• The constitutionality of legislation is upheld if it is largely covered by one list and touches upon the other list only incidentally.
  • But the two new farm Acts go beyond that — they impinge on entries in the State List.
  • In interpreting the lists, the Supreme Court in State of Bihar v Kameshwar Singh (1952) invoked the doctrine of colourable legislation, which means you cannot do indirectly what you cannot do directly.

What is the Doctrine of Colorable Legislation?

  • This doctrine refers to the question of competency of the legislature while enacting a provision of law.
  • If a legislature is prohibited from doing something, it may not be permitted to do this under the guise or pretence of doing something while acting within its lawful jurisdiction and this prohibition is an implied result of the maxim “what cannot be done directly, cannot be done indirectly”
  • This doctrine is a tool used to determine the legislative competence of laws enacted by various legislatures.
  • Therefore, it is a means to implement the separation of powers and impose judicial accountability.

Capital Markets: Challenges and Developments

What are the ESG funds?

Note4Students

From UPSC perspective, the following things are important :

Prelims level : ESG funds

Mains level : Not Much

ESG funds are witnessing a growing interest in the Indian mutual fund industry these days.

Try this PYQ:

Sustainable development is described as the development that meets the needs of the present without compromising the ability of future generations to meet their own needs. In this perspective, inherently the concept of sustainable development is intertwined with which of the following concepts?

(a) Social justice and empowerment

(b) Inclusive Growth

(c) Globalization

(d) Carrying capacity

What are the ESG funds?

  • ESG means using Environmental, Social and Governance factors to evaluate companies and countries on how far advanced they are with sustainability.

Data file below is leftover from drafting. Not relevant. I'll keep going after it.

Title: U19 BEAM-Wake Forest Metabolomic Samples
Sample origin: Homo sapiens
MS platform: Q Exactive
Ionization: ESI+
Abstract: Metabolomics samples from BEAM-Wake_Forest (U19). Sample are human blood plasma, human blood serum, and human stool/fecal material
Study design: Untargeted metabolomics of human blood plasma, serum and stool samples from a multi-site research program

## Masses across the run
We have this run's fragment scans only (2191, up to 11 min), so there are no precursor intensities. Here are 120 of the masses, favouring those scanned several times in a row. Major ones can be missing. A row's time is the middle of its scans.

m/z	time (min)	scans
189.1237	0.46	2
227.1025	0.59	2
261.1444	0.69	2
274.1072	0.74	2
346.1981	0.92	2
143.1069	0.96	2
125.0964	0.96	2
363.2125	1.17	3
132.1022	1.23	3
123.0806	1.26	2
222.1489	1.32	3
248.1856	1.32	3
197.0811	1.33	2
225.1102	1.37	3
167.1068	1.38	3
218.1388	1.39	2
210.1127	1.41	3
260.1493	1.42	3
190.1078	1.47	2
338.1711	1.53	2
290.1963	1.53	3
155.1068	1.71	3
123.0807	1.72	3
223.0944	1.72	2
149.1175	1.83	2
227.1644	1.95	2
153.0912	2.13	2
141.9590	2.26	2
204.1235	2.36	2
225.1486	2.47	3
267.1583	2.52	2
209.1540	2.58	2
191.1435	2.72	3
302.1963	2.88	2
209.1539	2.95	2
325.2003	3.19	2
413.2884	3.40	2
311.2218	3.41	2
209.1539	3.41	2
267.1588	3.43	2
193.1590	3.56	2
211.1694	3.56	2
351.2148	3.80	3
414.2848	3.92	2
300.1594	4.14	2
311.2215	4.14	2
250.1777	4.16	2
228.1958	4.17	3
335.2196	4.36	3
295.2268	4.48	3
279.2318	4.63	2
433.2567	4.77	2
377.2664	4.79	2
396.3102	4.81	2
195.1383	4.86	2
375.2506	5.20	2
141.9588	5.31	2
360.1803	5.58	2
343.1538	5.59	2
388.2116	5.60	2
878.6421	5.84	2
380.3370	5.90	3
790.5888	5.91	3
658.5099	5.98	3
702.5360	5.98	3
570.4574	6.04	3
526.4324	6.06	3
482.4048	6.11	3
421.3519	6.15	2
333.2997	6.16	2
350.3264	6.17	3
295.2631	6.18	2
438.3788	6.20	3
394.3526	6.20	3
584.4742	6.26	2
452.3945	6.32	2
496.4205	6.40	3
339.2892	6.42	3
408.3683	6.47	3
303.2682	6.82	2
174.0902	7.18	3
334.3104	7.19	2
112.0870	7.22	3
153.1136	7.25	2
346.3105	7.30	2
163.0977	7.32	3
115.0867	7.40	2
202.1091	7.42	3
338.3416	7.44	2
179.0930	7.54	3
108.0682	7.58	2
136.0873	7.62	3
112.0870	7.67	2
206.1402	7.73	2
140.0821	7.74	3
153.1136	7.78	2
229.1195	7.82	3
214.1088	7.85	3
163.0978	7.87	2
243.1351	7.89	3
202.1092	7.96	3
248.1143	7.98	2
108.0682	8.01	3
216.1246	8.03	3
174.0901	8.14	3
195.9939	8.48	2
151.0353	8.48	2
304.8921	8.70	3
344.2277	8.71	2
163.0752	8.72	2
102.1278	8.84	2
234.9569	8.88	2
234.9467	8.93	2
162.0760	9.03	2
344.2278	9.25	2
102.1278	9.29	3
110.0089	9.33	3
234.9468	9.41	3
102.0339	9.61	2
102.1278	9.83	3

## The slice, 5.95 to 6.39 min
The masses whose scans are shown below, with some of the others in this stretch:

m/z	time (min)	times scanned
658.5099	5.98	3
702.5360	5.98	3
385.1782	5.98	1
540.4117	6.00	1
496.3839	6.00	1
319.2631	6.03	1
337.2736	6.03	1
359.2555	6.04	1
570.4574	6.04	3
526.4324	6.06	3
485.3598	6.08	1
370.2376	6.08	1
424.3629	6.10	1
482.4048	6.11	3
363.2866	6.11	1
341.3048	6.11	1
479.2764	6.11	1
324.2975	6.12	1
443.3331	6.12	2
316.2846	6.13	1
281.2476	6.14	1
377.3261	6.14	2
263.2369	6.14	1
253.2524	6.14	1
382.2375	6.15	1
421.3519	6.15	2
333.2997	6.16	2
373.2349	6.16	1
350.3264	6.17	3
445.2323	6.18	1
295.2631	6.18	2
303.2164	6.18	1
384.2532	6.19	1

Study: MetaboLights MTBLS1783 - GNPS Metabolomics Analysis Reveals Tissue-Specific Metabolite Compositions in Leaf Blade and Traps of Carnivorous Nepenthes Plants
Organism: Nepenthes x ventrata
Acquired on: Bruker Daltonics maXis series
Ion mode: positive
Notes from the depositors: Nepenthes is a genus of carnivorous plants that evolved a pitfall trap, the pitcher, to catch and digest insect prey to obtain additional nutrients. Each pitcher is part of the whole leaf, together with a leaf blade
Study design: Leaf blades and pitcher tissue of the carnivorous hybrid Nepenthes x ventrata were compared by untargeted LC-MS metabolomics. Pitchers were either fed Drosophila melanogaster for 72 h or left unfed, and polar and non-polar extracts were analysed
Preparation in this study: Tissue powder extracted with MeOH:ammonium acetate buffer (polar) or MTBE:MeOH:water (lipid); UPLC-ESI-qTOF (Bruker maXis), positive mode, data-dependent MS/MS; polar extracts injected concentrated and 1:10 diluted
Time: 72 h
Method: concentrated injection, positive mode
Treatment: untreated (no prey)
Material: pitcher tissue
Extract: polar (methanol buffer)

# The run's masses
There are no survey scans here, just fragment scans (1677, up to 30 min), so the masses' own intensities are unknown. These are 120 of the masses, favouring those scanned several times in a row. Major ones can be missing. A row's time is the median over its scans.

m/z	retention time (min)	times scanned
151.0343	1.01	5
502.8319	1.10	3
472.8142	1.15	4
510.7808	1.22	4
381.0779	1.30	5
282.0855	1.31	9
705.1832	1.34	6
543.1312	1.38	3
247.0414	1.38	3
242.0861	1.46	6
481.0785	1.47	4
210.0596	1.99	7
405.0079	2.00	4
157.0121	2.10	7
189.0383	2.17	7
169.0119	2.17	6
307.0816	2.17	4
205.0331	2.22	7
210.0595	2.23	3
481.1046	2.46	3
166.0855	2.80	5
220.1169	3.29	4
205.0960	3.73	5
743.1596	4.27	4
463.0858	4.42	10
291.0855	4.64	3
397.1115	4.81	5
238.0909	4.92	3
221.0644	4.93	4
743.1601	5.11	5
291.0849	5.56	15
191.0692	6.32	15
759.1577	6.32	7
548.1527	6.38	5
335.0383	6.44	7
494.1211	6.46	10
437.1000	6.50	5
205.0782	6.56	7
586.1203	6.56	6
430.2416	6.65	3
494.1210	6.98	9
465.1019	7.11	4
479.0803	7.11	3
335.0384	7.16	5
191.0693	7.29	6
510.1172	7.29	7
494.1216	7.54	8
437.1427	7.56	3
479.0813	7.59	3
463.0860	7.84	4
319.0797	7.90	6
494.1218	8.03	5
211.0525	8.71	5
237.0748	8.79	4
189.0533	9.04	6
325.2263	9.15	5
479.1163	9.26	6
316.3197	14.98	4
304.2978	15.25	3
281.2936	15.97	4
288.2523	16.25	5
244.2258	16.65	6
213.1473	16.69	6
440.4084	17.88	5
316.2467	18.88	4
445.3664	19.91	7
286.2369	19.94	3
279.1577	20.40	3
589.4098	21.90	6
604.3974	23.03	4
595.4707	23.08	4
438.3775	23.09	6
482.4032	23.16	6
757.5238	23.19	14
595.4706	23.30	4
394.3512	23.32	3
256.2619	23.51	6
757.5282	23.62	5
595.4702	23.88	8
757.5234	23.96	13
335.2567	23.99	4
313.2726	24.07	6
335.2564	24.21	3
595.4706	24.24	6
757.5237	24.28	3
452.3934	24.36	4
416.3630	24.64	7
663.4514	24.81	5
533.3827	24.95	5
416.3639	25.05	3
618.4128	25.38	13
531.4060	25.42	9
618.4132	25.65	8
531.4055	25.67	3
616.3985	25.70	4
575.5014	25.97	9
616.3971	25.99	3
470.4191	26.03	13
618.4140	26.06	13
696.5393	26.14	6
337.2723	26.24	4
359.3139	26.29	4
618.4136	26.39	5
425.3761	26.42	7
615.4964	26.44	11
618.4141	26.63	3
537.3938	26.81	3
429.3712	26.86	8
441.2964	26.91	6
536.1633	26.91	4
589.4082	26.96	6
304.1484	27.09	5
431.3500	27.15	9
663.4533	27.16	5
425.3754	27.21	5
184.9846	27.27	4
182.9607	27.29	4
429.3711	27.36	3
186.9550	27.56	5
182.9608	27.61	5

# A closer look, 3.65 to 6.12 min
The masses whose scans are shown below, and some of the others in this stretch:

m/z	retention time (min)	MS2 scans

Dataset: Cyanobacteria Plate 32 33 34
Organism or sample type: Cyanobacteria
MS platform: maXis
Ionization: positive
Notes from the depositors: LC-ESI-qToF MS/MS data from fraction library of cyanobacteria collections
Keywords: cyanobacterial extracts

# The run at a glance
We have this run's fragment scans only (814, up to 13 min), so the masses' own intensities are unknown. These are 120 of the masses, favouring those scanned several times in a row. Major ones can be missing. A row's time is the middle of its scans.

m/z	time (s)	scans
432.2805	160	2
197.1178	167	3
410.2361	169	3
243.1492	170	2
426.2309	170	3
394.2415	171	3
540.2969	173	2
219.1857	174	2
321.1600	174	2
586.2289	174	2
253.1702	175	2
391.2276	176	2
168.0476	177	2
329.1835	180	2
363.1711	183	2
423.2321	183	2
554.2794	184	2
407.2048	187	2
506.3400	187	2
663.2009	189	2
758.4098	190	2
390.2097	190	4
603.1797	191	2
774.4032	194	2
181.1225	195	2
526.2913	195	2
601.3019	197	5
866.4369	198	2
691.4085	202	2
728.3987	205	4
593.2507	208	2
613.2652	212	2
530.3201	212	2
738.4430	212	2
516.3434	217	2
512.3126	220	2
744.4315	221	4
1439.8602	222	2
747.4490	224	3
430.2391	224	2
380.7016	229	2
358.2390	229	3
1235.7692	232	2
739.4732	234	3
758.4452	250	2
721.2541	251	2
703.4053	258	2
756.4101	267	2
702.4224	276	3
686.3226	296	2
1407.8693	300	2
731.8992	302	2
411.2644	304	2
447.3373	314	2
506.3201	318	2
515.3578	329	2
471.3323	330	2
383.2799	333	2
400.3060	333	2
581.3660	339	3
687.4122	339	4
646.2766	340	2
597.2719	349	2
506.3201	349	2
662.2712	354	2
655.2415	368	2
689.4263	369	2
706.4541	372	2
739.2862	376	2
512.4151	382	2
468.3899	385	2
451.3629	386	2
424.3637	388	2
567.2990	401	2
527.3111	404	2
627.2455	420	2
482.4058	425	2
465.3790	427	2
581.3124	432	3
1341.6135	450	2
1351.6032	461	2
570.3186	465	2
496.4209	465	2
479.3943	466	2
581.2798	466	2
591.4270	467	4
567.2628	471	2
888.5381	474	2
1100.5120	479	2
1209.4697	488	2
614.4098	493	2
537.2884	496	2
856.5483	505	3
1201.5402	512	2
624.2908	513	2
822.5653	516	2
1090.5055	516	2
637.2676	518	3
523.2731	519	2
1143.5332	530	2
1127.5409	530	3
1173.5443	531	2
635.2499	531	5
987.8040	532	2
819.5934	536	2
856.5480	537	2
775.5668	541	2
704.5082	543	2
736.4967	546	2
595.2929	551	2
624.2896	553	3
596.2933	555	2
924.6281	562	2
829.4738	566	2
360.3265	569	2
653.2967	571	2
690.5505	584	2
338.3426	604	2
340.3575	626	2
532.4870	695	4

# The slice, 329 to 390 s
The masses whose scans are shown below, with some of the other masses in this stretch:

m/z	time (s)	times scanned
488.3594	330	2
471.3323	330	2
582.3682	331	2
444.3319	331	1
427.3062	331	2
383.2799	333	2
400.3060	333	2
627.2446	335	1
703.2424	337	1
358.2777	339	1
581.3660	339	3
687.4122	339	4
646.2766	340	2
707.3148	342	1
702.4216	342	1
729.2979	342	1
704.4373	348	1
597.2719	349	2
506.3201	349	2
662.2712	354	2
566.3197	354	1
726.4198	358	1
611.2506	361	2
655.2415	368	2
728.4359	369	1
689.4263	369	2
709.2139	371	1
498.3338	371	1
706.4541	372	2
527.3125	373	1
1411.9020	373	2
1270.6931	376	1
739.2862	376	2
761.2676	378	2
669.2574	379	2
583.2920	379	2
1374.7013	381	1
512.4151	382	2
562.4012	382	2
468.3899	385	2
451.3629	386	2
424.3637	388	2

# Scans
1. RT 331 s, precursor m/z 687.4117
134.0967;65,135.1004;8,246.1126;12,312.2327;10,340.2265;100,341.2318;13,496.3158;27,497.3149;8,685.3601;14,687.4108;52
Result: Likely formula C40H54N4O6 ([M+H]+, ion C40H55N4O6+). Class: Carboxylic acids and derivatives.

• ESG investing is used synonymously with sustainable investing or socially responsible investing.
  • While selecting a stock for investment, the ESG fund shortlists companies that score high on the environment, social responsibility and corporate governance, and then looks into financial factors.
  • So, the scheme focuses on companies with environment-friendly practices, ethical business practices and an employee-friendly record.
  • They imbibe the environment, social responsibility and corporate governance in their investing process.

Why so much focus on ESG now?

  • Modern investors are re-evaluating traditional approaches and look at the impact their investment has on the planet.
  • As a result of this paradigm change, asset managers have started incorporating ESG factors into investment practices.
  • Companies with good ESG scores tick most of the checkboxes for investing, tend to mitigate environmental and social risks and tends to have stronger cash flows, lower borrowing costs and durable returns.

ISRO Missions and Discoveries

[pib] 20 years of Himalayan Chandra Telescope (HCT)

Note4Students

From UPSC perspective, the following things are important :

Prelims level : Chandra Telescope, Chandra X Ray Observatory

Mains level : Not Much

In the cold, dry desert of Ladakh, 4500 meters above the mean sea level, for two decades, the 2-m diameter optical-infrared Himalayan Chandra Telescope (HCT) at the Indian Astronomical Observatory (IAO) has been scanning the night sky for 20 years in search of stellar explosions, comets, asteroids, and exo-planets.